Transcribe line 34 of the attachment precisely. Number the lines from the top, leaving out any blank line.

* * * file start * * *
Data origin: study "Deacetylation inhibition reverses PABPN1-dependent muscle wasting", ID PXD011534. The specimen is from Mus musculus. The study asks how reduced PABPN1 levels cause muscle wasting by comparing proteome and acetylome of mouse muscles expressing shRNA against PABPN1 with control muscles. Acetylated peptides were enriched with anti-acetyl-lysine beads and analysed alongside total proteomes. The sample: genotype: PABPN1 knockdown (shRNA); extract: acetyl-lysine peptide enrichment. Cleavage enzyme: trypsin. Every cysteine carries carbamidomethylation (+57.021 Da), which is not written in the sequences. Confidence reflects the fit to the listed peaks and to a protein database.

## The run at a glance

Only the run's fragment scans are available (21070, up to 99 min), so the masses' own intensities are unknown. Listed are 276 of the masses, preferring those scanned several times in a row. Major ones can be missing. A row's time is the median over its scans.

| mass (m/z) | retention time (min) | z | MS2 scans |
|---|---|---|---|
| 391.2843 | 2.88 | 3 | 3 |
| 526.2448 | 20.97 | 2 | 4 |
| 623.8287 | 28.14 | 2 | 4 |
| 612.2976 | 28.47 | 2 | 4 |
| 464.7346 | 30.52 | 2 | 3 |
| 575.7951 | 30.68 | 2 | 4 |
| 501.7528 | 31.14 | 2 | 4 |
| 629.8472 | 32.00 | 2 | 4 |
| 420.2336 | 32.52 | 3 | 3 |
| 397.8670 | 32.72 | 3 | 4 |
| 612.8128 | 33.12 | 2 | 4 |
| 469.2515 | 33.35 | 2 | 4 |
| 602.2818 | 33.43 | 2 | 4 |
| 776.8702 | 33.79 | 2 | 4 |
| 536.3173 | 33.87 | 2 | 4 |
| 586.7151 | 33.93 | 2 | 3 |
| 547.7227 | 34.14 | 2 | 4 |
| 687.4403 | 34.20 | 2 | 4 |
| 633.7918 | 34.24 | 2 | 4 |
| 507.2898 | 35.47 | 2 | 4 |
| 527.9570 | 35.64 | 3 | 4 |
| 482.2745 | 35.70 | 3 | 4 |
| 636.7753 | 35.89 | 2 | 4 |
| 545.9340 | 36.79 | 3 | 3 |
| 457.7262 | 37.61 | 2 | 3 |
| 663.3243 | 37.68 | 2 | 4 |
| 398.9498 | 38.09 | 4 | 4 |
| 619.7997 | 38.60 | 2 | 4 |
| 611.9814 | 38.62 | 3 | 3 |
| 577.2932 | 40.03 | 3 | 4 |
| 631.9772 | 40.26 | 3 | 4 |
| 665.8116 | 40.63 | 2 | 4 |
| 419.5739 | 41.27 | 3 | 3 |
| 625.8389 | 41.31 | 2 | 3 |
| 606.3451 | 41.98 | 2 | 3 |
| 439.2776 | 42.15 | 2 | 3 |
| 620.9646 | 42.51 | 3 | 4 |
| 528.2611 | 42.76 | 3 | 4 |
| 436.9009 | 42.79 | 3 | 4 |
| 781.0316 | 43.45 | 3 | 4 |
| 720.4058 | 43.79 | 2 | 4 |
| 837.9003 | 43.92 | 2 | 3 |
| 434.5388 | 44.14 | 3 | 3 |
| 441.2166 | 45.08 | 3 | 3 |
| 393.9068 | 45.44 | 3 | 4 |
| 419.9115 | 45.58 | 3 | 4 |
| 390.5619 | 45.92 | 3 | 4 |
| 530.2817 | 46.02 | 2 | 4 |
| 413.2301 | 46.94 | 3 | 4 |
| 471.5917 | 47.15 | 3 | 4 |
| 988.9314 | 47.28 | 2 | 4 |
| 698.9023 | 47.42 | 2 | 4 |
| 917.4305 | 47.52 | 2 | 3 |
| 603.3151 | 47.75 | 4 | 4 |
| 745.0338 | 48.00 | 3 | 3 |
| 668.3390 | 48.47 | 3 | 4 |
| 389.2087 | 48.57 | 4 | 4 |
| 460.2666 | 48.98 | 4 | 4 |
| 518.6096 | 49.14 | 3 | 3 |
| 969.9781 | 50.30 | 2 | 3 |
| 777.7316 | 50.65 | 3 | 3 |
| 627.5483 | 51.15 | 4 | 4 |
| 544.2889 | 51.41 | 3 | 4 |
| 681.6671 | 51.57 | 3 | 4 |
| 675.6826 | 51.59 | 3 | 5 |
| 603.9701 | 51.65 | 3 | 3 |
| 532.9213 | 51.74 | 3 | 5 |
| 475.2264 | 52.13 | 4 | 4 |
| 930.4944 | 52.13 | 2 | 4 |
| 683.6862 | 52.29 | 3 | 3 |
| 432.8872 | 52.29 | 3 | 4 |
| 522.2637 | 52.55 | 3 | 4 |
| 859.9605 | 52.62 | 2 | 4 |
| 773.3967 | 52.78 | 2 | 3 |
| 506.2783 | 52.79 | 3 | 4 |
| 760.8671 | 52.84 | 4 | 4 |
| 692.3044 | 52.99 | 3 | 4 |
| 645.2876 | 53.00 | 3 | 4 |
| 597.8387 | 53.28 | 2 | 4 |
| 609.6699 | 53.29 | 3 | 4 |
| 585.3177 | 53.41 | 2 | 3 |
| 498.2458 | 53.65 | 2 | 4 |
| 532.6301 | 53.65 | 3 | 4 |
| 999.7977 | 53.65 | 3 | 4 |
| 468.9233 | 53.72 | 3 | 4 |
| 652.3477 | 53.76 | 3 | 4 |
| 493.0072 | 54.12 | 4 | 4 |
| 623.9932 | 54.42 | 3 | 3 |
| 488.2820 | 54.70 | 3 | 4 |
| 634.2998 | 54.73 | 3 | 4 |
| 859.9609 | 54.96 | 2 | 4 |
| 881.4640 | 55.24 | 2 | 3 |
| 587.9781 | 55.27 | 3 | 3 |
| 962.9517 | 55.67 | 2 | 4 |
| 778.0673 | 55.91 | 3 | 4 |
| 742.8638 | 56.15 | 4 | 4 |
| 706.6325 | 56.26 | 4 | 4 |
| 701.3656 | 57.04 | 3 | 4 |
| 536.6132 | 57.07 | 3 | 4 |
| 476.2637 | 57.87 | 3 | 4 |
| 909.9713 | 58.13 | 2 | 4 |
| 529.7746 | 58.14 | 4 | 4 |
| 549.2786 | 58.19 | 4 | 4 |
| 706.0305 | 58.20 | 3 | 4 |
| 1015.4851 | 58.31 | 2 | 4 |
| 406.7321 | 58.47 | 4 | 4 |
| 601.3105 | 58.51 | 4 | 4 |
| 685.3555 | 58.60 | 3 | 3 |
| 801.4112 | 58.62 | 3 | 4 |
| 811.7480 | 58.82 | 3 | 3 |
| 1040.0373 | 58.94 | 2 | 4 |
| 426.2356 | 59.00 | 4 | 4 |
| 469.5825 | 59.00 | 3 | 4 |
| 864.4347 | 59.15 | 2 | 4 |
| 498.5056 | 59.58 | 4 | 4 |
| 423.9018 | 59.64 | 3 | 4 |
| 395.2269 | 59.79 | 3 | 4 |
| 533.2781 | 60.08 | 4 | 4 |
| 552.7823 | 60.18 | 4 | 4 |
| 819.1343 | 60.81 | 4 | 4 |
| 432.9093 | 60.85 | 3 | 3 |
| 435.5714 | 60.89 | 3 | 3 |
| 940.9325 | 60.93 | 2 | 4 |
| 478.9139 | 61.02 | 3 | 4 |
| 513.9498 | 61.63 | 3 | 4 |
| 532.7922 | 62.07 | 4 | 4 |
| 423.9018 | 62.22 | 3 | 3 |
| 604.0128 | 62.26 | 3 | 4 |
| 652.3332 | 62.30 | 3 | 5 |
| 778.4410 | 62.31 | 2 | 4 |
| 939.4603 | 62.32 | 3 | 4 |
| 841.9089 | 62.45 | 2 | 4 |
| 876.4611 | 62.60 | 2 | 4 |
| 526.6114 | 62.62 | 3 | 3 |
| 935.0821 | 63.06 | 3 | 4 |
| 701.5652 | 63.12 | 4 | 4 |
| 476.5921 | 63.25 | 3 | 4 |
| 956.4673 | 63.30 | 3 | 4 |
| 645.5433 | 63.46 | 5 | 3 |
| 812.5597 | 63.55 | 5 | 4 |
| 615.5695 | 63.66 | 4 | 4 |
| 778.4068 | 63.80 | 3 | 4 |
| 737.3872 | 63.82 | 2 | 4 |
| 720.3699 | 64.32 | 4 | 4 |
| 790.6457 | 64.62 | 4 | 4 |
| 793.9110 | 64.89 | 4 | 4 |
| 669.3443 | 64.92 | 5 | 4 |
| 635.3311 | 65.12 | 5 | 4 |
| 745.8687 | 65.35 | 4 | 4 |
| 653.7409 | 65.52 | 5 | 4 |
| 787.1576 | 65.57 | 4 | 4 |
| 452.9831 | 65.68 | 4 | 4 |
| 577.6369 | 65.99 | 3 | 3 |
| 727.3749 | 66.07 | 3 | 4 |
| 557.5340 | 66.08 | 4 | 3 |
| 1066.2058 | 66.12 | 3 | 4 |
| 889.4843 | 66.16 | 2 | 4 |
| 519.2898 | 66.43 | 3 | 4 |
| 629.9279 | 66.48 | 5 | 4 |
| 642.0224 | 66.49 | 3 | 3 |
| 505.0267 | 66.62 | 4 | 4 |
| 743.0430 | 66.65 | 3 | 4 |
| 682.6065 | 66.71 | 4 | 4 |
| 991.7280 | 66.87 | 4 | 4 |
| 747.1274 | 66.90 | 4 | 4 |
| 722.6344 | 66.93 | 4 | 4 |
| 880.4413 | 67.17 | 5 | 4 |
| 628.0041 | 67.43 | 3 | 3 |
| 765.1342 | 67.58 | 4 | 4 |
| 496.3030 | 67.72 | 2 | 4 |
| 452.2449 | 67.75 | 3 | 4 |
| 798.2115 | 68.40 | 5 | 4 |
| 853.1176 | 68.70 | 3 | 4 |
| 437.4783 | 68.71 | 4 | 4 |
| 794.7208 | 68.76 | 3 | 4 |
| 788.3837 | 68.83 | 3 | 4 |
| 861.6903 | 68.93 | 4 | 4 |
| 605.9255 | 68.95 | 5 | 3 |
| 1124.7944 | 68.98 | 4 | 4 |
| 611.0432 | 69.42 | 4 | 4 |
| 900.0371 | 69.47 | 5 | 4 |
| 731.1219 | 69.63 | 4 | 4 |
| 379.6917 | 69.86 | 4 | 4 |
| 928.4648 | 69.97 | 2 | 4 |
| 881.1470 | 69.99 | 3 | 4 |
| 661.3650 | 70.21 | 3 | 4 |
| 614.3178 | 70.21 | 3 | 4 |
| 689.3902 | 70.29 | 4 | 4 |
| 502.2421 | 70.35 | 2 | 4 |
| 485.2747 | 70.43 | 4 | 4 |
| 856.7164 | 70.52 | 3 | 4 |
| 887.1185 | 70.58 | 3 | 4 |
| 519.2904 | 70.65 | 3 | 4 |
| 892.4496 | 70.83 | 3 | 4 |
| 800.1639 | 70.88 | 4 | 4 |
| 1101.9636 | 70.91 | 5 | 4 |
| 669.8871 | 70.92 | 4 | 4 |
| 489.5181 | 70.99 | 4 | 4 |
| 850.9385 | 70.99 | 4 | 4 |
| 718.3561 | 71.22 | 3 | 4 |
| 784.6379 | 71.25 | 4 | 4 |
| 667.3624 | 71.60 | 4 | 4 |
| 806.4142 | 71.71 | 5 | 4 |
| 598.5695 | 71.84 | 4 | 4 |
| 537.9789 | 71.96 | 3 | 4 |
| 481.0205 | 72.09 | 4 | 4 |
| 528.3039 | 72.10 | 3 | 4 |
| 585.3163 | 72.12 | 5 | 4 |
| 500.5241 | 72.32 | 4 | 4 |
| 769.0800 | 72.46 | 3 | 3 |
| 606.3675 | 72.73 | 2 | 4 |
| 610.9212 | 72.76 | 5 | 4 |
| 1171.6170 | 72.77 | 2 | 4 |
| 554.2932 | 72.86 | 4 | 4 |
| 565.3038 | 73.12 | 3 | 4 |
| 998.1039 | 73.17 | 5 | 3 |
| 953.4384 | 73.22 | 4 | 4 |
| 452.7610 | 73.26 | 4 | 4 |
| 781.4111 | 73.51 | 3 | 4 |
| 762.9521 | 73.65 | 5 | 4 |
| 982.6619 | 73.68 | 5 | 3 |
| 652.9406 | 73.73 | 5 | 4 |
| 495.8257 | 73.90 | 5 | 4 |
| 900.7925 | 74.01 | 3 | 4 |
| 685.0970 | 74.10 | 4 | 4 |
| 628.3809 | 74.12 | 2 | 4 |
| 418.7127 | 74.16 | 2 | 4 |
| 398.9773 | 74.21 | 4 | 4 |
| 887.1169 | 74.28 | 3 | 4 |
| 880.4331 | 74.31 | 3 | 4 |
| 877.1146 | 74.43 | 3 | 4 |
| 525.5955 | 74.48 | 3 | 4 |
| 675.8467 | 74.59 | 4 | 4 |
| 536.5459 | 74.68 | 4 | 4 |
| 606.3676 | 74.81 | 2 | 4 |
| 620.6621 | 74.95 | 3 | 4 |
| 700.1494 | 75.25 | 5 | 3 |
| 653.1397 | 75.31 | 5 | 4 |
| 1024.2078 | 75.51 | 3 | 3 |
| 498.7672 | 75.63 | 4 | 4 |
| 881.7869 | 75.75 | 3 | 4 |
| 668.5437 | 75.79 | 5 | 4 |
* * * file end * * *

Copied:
| 611.9814 | 38.62 | 3 | 3 |